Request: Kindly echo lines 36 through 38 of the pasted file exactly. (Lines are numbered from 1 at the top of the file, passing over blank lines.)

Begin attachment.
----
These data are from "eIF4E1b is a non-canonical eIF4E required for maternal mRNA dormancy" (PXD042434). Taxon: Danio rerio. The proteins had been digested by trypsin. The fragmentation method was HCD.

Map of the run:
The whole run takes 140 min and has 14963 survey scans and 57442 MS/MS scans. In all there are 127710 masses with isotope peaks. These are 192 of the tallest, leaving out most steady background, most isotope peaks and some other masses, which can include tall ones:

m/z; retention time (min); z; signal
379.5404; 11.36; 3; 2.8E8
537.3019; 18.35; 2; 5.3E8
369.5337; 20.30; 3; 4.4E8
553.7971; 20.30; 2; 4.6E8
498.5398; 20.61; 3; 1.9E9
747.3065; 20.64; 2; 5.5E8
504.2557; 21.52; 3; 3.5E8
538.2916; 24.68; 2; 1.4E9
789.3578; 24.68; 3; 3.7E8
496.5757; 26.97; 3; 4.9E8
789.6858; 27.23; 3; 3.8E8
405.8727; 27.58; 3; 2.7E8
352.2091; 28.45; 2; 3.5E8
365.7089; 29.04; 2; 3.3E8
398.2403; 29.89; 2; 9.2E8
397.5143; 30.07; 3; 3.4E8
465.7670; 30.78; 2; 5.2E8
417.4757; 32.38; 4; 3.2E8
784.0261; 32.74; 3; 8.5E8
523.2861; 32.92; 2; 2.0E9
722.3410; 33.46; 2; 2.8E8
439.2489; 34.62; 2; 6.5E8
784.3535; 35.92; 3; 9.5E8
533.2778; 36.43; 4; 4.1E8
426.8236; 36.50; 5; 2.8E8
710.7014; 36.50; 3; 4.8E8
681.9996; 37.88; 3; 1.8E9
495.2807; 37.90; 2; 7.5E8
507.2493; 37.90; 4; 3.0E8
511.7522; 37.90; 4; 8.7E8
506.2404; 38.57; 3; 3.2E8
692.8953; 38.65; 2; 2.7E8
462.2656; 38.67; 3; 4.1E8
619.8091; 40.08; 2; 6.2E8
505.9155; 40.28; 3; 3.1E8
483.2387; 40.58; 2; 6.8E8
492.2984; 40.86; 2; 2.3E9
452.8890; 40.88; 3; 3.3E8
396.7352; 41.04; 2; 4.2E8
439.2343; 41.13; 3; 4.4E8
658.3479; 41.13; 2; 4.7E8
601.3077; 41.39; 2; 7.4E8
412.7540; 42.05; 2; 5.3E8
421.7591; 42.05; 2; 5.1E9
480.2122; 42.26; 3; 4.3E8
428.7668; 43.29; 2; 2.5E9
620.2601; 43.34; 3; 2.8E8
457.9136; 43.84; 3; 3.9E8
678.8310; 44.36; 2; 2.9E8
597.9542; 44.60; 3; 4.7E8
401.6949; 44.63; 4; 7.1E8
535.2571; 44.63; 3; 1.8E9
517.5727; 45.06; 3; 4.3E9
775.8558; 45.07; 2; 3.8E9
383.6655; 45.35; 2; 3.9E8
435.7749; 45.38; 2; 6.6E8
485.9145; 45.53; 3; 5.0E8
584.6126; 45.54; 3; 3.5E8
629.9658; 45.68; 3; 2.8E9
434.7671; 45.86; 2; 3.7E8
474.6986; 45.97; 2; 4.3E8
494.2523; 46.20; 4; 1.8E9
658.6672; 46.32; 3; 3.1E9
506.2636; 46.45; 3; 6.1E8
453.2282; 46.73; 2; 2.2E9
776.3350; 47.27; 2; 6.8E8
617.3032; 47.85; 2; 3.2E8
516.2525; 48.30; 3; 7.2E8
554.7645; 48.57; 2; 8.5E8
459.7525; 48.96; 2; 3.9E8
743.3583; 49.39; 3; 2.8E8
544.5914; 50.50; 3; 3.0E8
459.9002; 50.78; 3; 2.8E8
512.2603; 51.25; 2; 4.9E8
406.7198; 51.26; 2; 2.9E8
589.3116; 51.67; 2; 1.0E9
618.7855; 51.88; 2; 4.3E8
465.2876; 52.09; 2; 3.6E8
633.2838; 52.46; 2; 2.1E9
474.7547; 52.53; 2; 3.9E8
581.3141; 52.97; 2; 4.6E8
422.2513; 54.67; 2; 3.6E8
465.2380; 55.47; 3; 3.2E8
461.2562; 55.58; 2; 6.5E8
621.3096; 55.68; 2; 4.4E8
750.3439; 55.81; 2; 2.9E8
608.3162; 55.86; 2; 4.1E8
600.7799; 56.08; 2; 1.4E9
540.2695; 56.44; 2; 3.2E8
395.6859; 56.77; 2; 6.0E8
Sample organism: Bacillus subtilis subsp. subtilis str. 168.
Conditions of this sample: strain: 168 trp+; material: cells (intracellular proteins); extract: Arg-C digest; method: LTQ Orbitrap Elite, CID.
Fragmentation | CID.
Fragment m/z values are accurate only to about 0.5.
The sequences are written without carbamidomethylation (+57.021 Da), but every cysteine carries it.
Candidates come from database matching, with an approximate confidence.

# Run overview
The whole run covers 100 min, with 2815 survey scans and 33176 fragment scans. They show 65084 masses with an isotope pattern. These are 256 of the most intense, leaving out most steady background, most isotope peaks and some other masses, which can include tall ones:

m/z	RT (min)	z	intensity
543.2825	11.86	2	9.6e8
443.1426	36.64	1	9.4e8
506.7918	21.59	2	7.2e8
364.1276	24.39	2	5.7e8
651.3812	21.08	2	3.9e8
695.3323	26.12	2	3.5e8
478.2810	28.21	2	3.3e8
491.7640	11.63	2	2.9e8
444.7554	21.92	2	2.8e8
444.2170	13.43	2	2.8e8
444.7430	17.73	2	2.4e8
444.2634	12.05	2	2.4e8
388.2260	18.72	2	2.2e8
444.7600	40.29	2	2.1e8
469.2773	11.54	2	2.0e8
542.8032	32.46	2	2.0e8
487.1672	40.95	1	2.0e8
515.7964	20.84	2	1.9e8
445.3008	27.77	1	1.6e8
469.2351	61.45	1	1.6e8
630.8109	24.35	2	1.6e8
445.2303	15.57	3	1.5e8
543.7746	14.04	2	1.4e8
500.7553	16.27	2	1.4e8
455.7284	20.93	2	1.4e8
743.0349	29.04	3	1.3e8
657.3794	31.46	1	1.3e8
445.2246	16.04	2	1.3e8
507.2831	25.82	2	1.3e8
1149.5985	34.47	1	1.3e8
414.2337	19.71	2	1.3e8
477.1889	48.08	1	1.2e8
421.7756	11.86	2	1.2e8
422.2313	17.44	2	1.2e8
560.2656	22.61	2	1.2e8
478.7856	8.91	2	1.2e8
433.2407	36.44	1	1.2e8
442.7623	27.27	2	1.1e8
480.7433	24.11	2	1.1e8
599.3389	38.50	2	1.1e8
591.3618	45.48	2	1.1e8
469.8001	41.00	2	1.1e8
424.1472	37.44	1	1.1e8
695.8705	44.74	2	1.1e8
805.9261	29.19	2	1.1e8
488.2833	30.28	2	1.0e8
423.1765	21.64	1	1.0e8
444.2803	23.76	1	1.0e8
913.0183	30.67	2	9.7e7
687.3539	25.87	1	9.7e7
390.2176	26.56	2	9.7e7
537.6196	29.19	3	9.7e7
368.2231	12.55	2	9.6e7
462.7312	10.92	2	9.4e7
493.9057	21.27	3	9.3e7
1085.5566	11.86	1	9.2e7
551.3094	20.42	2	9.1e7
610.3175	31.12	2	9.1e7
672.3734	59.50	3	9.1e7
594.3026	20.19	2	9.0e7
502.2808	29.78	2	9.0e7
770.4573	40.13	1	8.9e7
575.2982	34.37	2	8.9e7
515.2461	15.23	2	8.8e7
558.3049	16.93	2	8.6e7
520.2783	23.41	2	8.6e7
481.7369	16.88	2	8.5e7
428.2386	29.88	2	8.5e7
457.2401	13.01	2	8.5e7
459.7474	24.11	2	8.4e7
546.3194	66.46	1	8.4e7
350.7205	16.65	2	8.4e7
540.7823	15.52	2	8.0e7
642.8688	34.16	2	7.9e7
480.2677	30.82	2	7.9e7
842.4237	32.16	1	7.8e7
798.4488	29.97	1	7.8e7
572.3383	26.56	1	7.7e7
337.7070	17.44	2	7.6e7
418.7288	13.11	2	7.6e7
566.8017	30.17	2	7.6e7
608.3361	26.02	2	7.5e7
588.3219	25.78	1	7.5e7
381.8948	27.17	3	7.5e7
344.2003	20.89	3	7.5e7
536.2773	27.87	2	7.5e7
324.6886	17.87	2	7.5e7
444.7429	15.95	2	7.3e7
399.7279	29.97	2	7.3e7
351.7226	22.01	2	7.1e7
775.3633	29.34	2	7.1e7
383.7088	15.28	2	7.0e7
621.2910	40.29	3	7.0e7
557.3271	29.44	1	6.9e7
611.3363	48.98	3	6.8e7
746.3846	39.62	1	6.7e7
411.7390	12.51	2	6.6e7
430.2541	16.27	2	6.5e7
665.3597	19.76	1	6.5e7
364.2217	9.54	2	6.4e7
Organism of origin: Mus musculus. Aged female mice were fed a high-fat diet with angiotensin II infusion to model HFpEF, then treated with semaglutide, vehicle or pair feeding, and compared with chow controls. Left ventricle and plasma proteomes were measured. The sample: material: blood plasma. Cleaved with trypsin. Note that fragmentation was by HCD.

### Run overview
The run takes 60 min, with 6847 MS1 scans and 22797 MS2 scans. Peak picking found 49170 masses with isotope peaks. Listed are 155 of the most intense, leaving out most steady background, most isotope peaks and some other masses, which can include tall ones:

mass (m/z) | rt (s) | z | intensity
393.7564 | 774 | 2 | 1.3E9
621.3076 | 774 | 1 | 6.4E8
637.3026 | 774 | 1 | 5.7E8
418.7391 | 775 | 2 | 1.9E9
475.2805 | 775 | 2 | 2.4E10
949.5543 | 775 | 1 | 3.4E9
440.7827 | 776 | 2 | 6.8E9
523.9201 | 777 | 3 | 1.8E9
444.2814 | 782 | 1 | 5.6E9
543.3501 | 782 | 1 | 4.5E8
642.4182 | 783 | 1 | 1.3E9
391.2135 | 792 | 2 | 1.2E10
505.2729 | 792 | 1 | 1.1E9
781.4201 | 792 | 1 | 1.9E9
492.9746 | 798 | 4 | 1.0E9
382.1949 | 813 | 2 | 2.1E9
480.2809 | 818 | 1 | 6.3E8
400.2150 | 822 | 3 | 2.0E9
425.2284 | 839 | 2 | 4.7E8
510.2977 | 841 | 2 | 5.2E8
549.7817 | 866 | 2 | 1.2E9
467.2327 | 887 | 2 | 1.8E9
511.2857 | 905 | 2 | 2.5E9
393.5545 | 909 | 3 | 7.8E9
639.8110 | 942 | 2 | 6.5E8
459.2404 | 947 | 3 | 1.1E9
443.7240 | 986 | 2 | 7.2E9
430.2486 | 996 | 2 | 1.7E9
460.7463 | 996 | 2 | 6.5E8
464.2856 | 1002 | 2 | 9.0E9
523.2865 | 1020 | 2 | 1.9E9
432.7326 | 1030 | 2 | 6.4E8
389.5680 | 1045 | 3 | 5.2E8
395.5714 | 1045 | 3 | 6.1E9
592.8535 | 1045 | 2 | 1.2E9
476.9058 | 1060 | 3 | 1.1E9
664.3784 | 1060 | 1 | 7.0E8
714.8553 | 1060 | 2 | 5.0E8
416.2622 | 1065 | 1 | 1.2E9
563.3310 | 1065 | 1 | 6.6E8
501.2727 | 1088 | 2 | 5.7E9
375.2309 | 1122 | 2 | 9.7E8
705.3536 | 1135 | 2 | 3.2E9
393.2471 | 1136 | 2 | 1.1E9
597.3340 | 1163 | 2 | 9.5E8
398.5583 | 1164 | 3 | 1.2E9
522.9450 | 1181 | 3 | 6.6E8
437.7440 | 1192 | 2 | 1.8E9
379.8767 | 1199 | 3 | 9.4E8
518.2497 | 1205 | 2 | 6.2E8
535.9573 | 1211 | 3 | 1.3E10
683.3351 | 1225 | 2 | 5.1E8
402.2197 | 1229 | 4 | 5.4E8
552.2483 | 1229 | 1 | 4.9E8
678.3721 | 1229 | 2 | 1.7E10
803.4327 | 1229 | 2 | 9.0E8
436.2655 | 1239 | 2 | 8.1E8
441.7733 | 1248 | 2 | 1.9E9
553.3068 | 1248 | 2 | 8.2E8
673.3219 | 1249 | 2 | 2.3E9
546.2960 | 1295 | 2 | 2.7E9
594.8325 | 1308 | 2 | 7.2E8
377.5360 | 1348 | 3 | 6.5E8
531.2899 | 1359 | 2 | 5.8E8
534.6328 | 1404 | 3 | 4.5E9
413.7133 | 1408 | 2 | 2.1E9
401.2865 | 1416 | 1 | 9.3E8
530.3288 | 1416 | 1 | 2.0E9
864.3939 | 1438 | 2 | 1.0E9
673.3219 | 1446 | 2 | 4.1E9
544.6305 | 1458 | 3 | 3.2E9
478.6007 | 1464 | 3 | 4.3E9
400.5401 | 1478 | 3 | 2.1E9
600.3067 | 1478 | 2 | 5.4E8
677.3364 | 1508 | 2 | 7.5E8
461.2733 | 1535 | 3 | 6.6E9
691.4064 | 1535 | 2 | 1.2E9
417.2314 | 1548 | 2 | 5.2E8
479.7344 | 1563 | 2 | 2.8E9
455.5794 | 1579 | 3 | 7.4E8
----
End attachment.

692.8953; 38.65; 2; 2.7E8
462.2656; 38.67; 3; 4.1E8
619.8091; 40.08; 2; 6.2E8